Resolve to improve your art skills

Happy New Year! A good time to Resolve to improve your art skills.

Female artist at drawing board

This is a good time to wish that last year you would have resolved to improve you art. And if only you would have made a plan, and stuck to it. Why? Because wishing you did that last year might motivate you to do it this year. Today is the day. It’s a New Year (well tomorrow it will be) so do it now. But what if it takes a long time? What if I do something that doesn’t turn out to be all that great? What if I decide in a year that I don’t want to be an artist, can I go back? What if I get so good that I become famous and then I am forced to leave my home and move to Hollywood?

These are all good questions, except the last three. The fact is, you will be a year older in a year whether you improve your art skills or not. I believe that you will feel better about yourself and the year 2013 if you will have done it.

making New Year’s resolutions,

You probably know that it does little good to just resolve to do better, or state that you will improve. It is best to decide exactly what you want to improve, do, or accomplish, and then make a step by step plan of action to reach that goal. It is also good to give yourself some deadlines for each step. A goal without a deadline is just a wish.

Here are some not so good, examples:

“I will paint a portrait and it will actually resemble that person.”

A worthy goal, but what steps would you take and when?

“I will sell a piece of art work.”


“I will complete an oil painting by march 1.”

Better, but not specific enough.

“I will paint en plein air six times this summer.”

It fails to define Summer, is September 22, the deadline? Can I start as late as Sep 21 and cram? Do I have to wait till June 22, to start? It said “this Summer”.

Here is a mediocre example with a good start: one we should all consider implementing:

Chalese sketching

“I will draw daily, at least five days per week in my sketch book for at least ½ hour for the entire year.”

Now here are some good examples:

“I will paint 12 paintings this year. By painting at least one painting every month. I will design each painting in the first seven days of each month and I will apply paint in the second week. I will start even if I don’t know what I am doing. I will not get discouraged if it is ugly. January I will start with something simple, like a cube and or a sphere. Feb I will paint some onions or fruit, and progressively work toward a more challenging subjects.”

Now we’re talking. There are specific goals, and some step by step actions to take with deadlines.

“I will design, draw and paint a painting of a cow for my mom who loves cows, by mother’s day. Mother’s day is on May 12 this year so I will start now. I will research cows and styles of painting and drawing. By Jan 31 I will find some great cow pictures for reference or to copy. (Mom doesn’t care if I plagiarize and I won’t tell her if you won’t) By Feb 28 I will draw at least 20 cow sketches using said reference. By March 31st I will have at least two drawings laid out on canvas to paint. By May 1 I will have finished one painting and I will finish the second, since the first one may not be good enough for mom, by May 12th, 2013. On mother’s day after everyone has given mom the usual flowers or box of chocolates, I will present my painting with my signature at the bottom, she will look at it and ask, “Did you draw this?” and I will say, “yes, I painted it too, happy mother’s day mom, I love you,” and she will cry, just a little, and I will feel wonderfully happy. Then I will write down my goal, with deadlines for the next piece I will do. I will sign this little contract and read it that I have made with myself and I will read it every day”.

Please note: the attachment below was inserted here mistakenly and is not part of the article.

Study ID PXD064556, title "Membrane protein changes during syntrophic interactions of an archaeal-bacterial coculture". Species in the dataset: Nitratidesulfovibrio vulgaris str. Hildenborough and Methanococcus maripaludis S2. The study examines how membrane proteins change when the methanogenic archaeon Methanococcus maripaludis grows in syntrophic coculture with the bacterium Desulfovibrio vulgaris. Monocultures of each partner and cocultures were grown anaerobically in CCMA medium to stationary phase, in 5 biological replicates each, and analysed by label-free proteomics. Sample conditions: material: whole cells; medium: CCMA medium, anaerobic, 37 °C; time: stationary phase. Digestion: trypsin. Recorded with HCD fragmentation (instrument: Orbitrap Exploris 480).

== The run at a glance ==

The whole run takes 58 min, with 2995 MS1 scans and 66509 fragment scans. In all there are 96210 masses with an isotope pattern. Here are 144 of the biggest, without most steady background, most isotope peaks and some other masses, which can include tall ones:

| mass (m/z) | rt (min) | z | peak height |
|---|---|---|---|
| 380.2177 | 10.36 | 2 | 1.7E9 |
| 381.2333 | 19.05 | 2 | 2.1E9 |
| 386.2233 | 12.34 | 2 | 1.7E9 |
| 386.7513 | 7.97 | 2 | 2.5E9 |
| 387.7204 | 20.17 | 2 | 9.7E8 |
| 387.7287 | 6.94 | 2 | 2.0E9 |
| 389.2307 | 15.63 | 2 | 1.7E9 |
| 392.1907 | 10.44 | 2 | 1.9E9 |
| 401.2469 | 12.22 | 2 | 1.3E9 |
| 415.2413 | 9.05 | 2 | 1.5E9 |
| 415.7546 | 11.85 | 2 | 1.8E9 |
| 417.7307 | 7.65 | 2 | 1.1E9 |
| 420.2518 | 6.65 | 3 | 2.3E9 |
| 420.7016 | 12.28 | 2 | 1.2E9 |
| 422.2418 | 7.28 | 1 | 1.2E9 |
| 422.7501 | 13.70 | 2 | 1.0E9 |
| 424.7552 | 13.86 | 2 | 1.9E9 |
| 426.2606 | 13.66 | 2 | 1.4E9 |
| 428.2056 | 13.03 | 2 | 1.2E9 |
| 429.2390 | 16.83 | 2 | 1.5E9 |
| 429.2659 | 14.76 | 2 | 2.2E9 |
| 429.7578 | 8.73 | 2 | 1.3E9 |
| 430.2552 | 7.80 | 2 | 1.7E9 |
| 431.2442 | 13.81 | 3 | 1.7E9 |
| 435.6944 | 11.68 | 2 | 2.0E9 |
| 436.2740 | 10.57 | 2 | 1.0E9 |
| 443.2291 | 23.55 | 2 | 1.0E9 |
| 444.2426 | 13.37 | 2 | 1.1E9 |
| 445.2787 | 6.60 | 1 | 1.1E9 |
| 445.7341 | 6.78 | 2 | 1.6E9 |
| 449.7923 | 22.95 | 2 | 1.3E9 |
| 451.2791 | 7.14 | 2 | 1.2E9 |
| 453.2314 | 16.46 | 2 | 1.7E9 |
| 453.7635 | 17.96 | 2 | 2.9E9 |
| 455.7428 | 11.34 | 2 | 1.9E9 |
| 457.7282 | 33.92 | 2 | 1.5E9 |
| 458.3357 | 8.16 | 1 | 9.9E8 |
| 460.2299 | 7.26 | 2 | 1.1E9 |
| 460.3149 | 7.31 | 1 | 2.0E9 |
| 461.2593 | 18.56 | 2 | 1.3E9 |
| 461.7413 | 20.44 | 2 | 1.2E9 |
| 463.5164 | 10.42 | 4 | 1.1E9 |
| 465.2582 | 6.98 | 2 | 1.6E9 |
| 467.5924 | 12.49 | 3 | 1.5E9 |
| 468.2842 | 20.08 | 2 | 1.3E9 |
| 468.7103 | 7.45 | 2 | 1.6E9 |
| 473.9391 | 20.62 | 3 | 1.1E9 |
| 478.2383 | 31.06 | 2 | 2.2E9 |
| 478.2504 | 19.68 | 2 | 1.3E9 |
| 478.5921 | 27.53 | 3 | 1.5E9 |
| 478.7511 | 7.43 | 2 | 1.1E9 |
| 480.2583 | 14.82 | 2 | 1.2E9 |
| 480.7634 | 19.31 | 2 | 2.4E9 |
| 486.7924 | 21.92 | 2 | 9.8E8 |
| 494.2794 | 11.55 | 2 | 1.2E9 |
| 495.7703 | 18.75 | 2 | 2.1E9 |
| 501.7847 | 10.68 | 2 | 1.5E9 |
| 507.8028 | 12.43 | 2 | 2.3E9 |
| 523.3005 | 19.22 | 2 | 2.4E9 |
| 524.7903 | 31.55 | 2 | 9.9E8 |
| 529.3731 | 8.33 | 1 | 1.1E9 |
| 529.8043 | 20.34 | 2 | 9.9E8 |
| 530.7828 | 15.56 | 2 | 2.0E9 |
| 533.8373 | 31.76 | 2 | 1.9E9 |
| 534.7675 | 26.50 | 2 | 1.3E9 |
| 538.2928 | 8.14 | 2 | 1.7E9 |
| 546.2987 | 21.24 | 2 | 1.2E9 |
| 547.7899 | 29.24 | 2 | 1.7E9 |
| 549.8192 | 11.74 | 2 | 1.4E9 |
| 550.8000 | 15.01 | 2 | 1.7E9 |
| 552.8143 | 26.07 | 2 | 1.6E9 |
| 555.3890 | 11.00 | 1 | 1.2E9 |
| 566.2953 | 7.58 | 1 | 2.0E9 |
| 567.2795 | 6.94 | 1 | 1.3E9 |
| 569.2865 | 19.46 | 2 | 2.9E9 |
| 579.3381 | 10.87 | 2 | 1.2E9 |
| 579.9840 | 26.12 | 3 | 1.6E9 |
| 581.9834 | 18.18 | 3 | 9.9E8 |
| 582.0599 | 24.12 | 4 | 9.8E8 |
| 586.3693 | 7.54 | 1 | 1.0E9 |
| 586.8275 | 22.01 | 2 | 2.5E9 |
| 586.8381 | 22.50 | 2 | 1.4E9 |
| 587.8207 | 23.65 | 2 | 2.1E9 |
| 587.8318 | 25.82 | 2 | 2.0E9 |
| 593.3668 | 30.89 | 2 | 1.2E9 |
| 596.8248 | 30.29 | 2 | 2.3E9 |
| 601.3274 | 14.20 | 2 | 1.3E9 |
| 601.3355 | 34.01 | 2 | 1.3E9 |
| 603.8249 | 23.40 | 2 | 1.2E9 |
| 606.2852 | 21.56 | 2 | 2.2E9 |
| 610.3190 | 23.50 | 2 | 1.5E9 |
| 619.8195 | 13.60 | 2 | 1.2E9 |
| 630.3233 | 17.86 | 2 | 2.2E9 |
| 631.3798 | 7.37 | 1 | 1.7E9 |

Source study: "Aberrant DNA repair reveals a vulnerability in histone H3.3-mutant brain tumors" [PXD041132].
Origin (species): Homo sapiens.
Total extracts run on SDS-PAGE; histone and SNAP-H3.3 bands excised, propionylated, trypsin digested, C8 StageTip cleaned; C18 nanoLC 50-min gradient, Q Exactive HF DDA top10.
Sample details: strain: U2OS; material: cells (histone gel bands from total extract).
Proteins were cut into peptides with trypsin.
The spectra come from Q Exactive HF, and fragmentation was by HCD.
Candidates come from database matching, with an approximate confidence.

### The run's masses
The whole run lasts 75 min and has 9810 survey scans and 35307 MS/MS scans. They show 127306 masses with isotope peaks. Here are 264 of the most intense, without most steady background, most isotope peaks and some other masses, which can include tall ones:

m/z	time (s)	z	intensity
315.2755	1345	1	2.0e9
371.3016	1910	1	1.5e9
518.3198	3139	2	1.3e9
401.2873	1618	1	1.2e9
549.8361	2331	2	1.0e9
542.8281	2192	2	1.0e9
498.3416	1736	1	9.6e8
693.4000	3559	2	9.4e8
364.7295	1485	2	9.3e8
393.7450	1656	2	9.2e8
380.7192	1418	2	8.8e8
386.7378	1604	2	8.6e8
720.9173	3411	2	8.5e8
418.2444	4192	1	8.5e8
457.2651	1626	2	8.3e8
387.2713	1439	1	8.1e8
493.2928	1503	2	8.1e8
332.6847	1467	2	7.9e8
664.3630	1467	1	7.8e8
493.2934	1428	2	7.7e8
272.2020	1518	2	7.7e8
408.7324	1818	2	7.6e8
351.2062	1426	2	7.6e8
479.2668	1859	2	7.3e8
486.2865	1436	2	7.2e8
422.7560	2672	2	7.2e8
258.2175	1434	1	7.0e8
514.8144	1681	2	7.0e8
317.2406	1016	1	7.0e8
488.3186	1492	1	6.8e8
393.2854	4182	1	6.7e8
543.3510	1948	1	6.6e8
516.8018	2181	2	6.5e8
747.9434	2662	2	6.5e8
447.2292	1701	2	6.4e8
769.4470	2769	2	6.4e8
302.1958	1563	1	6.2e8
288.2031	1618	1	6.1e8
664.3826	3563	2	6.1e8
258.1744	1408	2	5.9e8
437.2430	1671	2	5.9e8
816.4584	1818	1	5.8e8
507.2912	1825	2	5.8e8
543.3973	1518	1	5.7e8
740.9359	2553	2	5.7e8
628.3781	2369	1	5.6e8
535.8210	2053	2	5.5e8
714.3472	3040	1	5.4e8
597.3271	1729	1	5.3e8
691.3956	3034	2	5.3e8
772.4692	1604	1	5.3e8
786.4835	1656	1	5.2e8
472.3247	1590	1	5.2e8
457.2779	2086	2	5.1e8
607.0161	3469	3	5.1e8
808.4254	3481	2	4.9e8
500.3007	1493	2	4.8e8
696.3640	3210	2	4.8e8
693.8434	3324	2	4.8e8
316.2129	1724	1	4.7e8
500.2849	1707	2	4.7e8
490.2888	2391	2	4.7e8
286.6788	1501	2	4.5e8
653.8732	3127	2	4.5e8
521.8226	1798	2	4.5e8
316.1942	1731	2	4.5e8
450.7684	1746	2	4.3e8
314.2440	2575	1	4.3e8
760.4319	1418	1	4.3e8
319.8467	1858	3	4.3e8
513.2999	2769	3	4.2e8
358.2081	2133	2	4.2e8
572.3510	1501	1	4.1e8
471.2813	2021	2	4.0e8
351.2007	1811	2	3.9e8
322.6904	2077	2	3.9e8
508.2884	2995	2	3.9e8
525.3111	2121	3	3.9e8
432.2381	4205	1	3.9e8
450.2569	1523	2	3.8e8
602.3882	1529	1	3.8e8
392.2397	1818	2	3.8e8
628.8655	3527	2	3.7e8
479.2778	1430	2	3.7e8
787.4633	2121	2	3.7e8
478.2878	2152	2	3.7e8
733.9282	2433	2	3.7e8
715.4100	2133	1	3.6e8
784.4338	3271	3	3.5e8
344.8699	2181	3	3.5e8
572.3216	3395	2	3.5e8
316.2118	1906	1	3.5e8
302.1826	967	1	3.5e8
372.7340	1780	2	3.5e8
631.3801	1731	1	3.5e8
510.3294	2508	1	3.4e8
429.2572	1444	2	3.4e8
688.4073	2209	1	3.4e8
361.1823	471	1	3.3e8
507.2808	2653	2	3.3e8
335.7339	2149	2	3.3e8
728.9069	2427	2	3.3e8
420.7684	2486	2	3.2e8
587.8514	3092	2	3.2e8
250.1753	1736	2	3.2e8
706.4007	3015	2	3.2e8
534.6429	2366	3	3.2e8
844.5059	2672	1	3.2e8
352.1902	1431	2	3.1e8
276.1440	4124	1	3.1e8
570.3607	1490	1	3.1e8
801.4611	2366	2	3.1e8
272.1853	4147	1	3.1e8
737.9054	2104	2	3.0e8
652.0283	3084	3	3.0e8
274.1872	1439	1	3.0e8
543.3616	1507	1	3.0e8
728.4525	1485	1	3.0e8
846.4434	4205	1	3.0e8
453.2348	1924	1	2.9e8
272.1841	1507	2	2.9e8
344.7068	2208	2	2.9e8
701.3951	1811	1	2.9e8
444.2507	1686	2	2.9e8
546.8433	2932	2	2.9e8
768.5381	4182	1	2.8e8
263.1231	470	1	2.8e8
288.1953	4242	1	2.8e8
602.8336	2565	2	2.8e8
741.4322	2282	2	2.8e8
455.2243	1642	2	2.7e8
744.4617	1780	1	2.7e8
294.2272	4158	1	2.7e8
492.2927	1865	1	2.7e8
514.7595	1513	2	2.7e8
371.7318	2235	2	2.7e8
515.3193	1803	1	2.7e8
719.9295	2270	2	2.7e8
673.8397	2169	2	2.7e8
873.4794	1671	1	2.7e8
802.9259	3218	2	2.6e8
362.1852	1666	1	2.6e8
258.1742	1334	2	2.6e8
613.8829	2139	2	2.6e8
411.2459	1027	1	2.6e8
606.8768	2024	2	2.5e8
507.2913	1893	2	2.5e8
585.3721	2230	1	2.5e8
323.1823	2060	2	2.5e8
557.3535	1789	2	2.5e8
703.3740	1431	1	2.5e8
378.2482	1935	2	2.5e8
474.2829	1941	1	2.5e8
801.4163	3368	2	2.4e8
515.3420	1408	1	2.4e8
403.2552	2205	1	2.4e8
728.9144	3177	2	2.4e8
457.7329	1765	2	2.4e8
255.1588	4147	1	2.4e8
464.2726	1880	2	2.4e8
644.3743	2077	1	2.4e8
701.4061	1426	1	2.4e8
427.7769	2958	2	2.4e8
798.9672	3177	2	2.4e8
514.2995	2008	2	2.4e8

Now that is a goal with a plan, and accountability.

Happy New Year, and good luck with your goals and resolutions this year, and by the way, you don’t have to set your goals on New Years Day, so if you come to this blog late, feel free to get started. TODAY!

J. Kirk Richards

We got him! Another celebrated artist has come to Folio Academy: J. Kirk Richards!

Richards is acclaimed for his spirited portrayals of the human form, both in oil paintings, and stunning sculptures.

J. Kirk Richards lives in Provo Utah with his wife – who is an artist as well. They also live some of the year in pastoral Redmond Utah, where they spend their days in their country art studio. While Richards is fond of a variety of art styles, his work is prized most by those who are interested in spiritually-themed artwork. He has won awards in juried shows throughout the country, and his work is illustrated in many magazines, books, and film productions. His work is even present in two PBS documentaries. J. Kirk Richards fuses the old and the new with his works of art; symbolism and metaphor, and an emphasis on lyric composition bring the human figure to light.

The new video “Portrait Painting with J. Kirk Richards,” Is available for streaming on Folio Academy. In this hour and forty minute video, Richards will teach you all you need to know if your interested in painting portraits. From mixing oil colors and attaining accuracy, to filling rectangles with great design and composition, Richards will take you step by step through painting a beautiful portrait, even teaching glazing and finishing along the way!

The skill level for this film is best for ages twelve and up.